I am not raising obedient children…

by Kelly Bartlett on May 13, 2011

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...nor do I want to. Not that I would rather have disobedient kids, but…actually that’s closer to the truth. What?! (You say.) What crazy parent would want this?

To me, the word “obedient” has such a negative connotation when used in reference to raising children. It literally means to obey. As in, orders.

Is that what parenting is? Ordering our children through their youth? I guess it would be nice if my kids followed my orders just because I said so. Put your toys away. Eat this food. Find new friends. Date this person, not that person. Take this job, not that one. Have your first child by this date. Buy a house at this random location on the map, just because I said so.

If we are teaching our kids to be “obedient,” at what point do we stop ordering them around? And what if there’s a strong reason not to obey someone’s order? A “good child — one who is taught to be obedient — might not have the forethought to see a situation through.

I don’t want children who obey without hesitation. I want children who can think for themselves, recognize and listen to their feelings and instincts and respond appropriately.

What I mean when I say I’d rather my kids be “dis”obedient is really more like be deliberate. I want my kids to think about what they’re doing, assess the situations they’re in and make internally motivated decisions. I don’t want them to do things just because I said so — though I know that with the number and types of interactions I have with my kids at their current ages of 4 and 6 years old, doing things because I said so would certainly be nice sometimes. All of the questioning, reasoning, arguing and explaining I hear after a simple request does get time-consuming and tiring.

But I appreciate the thought my kids put into their explanations to not do something I ask. Raising non-obedient kids will become very important in several years when they are out alone — maybe with friends or maybe truly on their own; in either case, without parents — and must evaluate an emotionally or physically risky situation. They need to be able to recognize their feelings, appreciate the significance of those feelings, and trust their instincts to make a considerate and educated decision, a fitting decision — not an obedient decision.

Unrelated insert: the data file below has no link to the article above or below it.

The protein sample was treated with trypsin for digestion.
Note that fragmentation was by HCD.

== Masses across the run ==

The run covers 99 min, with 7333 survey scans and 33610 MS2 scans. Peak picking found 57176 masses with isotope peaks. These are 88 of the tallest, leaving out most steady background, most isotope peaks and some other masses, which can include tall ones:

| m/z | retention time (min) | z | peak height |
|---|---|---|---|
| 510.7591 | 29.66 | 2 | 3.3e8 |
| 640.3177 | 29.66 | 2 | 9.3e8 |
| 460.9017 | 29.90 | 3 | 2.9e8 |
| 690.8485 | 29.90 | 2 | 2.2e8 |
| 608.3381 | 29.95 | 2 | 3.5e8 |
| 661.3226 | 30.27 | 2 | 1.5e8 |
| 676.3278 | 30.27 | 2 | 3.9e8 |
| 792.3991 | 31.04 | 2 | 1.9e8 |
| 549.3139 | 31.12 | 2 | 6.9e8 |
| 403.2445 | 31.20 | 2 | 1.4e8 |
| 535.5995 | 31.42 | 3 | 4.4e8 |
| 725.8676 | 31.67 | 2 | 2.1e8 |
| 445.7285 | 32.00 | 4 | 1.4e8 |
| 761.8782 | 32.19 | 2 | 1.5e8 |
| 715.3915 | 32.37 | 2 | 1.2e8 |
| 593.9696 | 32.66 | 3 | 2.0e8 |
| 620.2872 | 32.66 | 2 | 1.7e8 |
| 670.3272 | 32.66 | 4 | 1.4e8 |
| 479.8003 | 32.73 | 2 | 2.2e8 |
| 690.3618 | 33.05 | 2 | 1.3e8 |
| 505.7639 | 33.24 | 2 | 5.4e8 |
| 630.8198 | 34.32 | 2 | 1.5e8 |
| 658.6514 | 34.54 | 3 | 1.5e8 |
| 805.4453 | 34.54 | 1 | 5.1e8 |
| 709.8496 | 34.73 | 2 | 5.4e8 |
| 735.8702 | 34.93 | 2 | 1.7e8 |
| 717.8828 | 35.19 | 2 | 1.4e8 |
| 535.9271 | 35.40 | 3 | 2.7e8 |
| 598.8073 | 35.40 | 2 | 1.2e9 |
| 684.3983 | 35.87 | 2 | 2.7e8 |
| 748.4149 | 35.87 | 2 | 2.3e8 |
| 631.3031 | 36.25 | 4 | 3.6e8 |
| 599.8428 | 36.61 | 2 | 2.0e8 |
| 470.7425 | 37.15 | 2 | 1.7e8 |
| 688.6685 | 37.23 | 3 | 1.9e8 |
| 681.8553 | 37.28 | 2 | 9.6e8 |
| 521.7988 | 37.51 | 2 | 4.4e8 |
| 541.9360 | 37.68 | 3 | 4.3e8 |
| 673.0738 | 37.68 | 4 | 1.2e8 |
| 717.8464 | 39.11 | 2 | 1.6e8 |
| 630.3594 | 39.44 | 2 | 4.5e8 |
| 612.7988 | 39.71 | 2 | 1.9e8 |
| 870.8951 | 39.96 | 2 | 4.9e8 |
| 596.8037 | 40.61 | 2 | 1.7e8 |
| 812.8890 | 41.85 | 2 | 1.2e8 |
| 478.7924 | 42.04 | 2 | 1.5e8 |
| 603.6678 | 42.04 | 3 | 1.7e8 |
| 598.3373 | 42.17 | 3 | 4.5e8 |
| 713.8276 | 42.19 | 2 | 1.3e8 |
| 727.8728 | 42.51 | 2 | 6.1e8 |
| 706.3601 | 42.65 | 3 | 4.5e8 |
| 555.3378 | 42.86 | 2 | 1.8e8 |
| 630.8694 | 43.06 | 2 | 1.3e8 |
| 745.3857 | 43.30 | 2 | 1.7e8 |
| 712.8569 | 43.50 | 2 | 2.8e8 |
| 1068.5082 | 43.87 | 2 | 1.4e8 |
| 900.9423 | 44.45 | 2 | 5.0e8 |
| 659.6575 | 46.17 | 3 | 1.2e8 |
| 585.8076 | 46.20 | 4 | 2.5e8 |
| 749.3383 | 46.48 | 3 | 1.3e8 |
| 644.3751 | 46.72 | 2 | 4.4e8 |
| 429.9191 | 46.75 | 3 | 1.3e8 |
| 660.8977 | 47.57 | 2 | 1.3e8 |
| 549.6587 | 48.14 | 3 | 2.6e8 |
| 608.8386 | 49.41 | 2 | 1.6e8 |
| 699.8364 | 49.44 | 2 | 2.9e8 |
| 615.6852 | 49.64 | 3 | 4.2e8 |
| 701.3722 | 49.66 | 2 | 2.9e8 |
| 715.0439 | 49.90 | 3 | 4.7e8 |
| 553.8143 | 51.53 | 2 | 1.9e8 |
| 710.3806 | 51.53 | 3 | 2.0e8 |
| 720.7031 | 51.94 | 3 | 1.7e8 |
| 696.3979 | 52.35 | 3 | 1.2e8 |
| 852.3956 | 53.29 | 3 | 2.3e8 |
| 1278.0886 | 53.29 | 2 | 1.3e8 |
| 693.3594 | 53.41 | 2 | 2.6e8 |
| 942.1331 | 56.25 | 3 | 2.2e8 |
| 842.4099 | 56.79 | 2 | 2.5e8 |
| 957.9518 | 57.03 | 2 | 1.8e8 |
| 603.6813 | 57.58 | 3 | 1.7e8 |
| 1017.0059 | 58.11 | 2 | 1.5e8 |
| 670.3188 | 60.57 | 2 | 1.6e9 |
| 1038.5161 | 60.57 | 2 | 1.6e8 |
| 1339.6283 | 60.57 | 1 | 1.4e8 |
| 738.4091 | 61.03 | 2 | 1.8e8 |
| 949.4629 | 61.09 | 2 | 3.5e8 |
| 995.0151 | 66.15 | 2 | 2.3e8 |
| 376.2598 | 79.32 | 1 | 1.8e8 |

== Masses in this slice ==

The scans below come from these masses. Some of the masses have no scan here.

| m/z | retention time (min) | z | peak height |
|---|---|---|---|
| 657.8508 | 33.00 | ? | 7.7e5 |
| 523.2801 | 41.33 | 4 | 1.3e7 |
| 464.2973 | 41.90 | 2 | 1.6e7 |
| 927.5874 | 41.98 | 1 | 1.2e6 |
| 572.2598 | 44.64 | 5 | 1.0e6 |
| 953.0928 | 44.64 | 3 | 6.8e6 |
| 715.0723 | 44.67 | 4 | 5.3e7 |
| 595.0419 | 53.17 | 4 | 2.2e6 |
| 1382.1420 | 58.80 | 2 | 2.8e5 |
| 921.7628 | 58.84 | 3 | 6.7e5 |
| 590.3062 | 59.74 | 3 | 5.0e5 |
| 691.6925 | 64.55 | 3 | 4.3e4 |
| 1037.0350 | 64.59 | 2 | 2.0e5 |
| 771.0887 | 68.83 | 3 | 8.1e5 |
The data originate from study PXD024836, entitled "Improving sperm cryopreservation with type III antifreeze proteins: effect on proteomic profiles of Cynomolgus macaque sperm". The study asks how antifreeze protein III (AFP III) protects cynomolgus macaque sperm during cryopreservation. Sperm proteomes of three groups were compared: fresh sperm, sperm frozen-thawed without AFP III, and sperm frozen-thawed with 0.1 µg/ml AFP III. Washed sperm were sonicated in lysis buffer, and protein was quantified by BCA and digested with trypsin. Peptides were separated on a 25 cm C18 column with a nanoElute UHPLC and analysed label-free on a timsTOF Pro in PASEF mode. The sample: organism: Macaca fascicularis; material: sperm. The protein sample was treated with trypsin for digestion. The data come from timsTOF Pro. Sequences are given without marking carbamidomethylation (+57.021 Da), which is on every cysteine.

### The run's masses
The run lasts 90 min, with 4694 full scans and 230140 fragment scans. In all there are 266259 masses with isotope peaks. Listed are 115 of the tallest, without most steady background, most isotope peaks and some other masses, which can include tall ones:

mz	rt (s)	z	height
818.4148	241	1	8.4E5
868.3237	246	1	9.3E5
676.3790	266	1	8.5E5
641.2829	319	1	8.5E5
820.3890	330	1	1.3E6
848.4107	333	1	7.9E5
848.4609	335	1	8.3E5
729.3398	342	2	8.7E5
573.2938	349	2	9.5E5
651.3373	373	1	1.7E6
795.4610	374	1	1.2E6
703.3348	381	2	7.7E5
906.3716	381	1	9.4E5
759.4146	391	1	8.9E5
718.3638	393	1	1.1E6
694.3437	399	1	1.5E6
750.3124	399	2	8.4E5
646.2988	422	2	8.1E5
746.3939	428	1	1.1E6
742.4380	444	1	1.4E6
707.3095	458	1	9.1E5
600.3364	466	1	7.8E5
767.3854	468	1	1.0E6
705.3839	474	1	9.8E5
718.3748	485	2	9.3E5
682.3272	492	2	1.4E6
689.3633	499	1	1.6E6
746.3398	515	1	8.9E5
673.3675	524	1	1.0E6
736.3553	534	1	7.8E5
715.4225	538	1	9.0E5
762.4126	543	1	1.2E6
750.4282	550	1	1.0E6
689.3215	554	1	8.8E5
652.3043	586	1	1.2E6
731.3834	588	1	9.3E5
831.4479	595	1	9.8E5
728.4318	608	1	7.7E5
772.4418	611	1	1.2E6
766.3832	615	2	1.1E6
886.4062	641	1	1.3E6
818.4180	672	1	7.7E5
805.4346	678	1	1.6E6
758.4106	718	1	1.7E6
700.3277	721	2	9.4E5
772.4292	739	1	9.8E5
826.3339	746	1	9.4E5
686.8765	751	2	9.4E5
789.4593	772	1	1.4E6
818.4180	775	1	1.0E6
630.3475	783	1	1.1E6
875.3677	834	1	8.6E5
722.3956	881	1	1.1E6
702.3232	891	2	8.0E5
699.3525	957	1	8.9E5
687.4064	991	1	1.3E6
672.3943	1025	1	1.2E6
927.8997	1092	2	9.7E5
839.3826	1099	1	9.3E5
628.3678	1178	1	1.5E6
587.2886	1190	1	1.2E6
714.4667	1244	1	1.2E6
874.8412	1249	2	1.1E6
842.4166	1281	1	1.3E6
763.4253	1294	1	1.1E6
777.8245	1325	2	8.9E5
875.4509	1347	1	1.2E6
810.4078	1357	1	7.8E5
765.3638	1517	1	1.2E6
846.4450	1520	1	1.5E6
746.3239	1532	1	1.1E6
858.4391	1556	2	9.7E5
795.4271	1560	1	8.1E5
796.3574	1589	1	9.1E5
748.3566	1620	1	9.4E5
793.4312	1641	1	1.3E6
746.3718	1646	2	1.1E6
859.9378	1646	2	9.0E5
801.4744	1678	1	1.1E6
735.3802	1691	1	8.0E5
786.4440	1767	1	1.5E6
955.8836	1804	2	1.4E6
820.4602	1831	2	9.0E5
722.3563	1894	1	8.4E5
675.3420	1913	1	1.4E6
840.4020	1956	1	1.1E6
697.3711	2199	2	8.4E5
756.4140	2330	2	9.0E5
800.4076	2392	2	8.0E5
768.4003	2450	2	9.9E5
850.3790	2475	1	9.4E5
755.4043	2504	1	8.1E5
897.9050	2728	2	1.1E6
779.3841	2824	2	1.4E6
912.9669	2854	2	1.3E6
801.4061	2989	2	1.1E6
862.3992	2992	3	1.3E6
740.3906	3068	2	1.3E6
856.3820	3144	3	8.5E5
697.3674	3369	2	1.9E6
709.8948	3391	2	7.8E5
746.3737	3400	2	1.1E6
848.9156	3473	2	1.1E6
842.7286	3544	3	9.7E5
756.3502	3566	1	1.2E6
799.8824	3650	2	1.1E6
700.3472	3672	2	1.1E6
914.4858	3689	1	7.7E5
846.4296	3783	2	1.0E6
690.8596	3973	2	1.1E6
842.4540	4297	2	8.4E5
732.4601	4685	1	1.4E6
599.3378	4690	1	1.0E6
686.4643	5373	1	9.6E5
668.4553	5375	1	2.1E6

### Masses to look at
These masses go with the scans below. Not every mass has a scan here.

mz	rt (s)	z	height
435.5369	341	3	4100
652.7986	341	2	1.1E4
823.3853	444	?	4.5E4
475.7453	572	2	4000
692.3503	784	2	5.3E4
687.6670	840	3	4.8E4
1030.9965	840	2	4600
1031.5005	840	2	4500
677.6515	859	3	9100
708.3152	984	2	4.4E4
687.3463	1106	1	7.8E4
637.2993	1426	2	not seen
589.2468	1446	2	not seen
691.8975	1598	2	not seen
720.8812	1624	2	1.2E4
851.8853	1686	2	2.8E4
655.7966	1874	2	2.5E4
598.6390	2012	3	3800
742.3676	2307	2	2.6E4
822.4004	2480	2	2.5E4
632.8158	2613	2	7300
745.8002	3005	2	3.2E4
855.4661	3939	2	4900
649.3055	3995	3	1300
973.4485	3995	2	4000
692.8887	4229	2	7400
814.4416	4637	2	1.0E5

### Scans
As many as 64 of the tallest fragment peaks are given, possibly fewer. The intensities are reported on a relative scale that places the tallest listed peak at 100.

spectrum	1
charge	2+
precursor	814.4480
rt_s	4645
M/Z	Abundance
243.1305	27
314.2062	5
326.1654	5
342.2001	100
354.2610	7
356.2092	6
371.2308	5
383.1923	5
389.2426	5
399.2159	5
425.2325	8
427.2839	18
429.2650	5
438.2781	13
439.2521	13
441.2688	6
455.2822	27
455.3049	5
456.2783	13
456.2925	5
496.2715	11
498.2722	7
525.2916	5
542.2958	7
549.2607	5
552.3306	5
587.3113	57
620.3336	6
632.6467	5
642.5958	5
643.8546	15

Getting out of the mindset that children need to obey parents “because we say so” and instead developing a mutually respectful relationship that inspires independent thinking will be hugely beneficial for my kids and our family in about 10 years.  As aggravating as some situations at this point in time, I will gladly take this challenge on now rather than later.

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Kelly Bartlett (36 Posts)

Kelly Bartlett is the author of "Encouraging Words For Kids" and "Help! My Child is Addicted to Screens (Yikes! So Am I.)" She is an API leader and Certified Positive Discipline Educator in Portland Oregon.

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